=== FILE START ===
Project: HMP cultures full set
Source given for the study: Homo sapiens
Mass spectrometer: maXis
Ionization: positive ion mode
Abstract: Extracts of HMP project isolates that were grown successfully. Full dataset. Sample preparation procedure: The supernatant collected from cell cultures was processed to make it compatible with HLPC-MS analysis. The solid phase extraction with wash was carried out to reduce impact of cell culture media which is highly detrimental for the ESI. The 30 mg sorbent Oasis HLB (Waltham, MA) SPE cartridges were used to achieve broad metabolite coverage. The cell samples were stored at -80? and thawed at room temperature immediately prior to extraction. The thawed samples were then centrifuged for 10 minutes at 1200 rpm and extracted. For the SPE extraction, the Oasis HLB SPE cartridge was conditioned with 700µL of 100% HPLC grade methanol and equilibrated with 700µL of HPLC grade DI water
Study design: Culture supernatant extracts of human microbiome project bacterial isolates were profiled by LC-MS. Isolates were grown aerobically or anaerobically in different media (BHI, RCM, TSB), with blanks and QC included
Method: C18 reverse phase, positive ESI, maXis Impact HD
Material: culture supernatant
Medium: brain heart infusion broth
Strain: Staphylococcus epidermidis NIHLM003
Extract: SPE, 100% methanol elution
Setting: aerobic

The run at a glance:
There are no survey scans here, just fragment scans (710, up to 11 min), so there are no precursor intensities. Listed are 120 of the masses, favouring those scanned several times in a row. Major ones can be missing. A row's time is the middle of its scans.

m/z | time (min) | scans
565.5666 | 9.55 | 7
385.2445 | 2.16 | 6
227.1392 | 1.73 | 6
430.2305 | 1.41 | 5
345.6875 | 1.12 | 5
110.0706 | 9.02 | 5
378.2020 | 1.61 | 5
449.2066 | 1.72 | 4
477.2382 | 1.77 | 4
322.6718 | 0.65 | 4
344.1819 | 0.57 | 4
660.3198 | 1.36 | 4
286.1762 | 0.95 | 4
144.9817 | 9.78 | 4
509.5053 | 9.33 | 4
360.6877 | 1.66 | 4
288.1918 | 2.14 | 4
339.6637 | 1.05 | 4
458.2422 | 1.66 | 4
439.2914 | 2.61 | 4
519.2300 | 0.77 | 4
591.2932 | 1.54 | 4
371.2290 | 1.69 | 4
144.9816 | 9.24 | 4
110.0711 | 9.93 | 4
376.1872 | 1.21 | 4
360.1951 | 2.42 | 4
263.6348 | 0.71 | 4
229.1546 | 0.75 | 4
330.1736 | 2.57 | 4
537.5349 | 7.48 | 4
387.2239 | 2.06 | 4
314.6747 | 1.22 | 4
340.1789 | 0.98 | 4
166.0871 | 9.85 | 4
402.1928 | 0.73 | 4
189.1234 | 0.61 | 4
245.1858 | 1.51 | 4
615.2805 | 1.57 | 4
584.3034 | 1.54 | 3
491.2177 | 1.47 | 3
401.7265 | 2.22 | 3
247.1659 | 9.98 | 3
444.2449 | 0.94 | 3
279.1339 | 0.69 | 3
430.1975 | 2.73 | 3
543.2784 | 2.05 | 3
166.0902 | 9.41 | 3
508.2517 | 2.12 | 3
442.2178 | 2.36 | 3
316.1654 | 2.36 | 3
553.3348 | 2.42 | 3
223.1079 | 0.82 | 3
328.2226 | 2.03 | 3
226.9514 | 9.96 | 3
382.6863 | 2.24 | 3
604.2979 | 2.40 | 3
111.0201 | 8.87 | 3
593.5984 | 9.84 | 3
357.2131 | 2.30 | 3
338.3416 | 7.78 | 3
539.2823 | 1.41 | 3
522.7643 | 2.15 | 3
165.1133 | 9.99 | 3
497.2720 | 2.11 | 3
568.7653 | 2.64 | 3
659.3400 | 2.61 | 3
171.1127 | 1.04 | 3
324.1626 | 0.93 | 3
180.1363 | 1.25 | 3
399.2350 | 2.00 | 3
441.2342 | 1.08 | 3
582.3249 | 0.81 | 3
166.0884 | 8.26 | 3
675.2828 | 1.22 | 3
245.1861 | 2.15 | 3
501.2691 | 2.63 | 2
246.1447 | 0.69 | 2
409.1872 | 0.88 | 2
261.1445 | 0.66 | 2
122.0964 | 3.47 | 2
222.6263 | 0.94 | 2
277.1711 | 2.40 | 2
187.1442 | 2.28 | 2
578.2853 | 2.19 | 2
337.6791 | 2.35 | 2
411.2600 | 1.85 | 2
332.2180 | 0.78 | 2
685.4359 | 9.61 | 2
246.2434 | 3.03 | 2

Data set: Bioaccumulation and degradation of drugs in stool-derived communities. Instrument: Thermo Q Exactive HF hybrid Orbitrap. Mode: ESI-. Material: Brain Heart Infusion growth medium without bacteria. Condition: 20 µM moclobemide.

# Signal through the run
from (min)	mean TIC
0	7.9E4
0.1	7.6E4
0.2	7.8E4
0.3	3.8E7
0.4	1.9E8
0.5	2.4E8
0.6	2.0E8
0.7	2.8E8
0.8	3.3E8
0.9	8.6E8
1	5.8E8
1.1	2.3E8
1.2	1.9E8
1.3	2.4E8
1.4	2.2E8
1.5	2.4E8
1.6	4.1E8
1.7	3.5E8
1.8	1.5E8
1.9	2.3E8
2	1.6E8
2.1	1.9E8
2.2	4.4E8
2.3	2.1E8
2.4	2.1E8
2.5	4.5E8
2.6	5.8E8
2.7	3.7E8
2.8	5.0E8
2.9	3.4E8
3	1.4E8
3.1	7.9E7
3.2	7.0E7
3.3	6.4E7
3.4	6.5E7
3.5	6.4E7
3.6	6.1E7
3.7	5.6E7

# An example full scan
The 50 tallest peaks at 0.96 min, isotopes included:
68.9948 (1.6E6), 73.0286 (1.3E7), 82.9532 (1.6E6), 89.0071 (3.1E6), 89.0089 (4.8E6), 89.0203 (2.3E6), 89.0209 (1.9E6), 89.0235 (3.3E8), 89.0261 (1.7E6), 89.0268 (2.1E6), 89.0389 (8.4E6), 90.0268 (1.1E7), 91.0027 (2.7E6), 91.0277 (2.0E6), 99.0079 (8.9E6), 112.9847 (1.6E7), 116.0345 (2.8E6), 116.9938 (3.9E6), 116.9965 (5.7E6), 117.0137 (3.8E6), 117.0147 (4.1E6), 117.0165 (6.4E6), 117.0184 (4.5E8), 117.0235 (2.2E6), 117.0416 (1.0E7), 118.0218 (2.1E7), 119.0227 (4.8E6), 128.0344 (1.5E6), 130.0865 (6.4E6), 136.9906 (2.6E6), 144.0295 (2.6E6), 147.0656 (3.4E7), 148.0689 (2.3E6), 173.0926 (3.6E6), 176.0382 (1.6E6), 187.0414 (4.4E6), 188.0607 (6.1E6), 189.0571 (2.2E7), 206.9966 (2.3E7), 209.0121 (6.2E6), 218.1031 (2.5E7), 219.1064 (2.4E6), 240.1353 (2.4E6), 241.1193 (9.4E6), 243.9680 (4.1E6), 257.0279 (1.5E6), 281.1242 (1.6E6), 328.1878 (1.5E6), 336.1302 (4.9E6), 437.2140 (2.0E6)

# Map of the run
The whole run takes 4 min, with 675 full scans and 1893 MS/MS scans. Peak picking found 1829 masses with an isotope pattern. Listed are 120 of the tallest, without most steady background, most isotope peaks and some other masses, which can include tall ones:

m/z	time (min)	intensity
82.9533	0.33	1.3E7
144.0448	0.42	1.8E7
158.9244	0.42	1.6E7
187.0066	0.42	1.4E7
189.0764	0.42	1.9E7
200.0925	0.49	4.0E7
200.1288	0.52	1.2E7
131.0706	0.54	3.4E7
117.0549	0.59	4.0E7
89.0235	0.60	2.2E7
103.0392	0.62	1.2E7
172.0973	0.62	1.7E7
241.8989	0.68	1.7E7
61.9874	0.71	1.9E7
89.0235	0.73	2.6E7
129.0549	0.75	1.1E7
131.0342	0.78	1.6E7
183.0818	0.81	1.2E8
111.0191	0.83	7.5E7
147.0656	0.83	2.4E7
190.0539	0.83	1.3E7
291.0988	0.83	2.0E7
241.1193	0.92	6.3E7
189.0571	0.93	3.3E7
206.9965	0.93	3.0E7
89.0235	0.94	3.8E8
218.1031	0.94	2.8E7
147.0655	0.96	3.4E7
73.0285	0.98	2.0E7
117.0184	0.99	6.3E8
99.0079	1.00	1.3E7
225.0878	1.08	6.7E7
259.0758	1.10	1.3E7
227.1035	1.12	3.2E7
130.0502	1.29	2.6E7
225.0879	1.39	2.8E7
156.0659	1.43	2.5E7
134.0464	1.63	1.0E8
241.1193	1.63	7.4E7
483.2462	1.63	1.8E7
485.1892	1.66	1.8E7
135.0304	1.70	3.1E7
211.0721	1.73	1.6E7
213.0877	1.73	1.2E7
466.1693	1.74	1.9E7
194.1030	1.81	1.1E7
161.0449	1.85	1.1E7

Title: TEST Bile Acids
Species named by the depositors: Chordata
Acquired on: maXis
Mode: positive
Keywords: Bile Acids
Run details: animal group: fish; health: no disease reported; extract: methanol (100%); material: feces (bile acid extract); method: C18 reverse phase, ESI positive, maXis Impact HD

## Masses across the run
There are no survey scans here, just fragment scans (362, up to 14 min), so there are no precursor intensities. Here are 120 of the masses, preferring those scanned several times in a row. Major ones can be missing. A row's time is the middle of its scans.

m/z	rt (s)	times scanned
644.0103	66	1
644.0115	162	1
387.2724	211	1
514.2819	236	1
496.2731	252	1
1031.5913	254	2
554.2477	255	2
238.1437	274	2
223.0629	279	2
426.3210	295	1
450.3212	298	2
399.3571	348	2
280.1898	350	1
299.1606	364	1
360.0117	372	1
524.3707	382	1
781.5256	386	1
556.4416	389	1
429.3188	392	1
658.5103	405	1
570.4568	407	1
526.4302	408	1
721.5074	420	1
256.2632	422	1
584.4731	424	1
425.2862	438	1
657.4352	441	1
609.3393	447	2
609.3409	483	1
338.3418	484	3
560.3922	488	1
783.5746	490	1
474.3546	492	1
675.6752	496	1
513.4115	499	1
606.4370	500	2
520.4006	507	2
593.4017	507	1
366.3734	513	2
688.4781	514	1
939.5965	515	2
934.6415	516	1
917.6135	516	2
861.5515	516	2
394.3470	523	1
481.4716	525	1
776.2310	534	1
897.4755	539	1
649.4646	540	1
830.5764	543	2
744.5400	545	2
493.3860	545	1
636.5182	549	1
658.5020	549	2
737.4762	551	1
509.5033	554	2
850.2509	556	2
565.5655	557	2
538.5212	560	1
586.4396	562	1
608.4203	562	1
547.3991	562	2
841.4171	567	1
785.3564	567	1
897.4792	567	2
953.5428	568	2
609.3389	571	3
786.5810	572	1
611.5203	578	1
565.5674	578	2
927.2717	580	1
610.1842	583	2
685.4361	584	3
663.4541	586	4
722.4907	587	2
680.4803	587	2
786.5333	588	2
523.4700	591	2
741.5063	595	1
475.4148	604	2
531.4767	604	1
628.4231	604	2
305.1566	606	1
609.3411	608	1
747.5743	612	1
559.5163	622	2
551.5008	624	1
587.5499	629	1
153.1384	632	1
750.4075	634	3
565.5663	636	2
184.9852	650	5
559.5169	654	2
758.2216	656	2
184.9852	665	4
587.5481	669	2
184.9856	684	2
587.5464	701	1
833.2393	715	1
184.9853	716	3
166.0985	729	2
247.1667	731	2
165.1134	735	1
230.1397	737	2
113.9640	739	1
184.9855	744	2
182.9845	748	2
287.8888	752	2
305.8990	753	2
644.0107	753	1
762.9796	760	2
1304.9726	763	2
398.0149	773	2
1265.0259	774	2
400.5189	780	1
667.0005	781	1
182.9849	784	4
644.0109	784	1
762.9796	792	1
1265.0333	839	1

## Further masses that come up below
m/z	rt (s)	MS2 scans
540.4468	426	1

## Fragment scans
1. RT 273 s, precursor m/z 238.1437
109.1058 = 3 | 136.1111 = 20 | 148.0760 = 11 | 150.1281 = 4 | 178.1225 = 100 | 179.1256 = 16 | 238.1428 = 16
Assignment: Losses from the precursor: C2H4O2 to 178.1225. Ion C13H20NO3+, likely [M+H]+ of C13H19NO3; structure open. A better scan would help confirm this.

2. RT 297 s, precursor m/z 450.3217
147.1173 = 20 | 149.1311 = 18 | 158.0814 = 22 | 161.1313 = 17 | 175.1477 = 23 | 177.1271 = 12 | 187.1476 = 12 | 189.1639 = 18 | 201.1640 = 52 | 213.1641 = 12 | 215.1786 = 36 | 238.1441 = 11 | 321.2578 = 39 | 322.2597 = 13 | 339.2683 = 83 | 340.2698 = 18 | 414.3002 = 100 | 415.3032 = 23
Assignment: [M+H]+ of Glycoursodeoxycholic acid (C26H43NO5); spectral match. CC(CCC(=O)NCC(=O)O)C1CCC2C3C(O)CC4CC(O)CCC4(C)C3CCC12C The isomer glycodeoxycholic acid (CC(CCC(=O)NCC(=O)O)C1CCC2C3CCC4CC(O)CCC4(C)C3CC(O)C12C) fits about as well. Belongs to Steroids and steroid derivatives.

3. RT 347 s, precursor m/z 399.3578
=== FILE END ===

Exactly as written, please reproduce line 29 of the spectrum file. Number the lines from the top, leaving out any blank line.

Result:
144.9817 | 9.78 | 4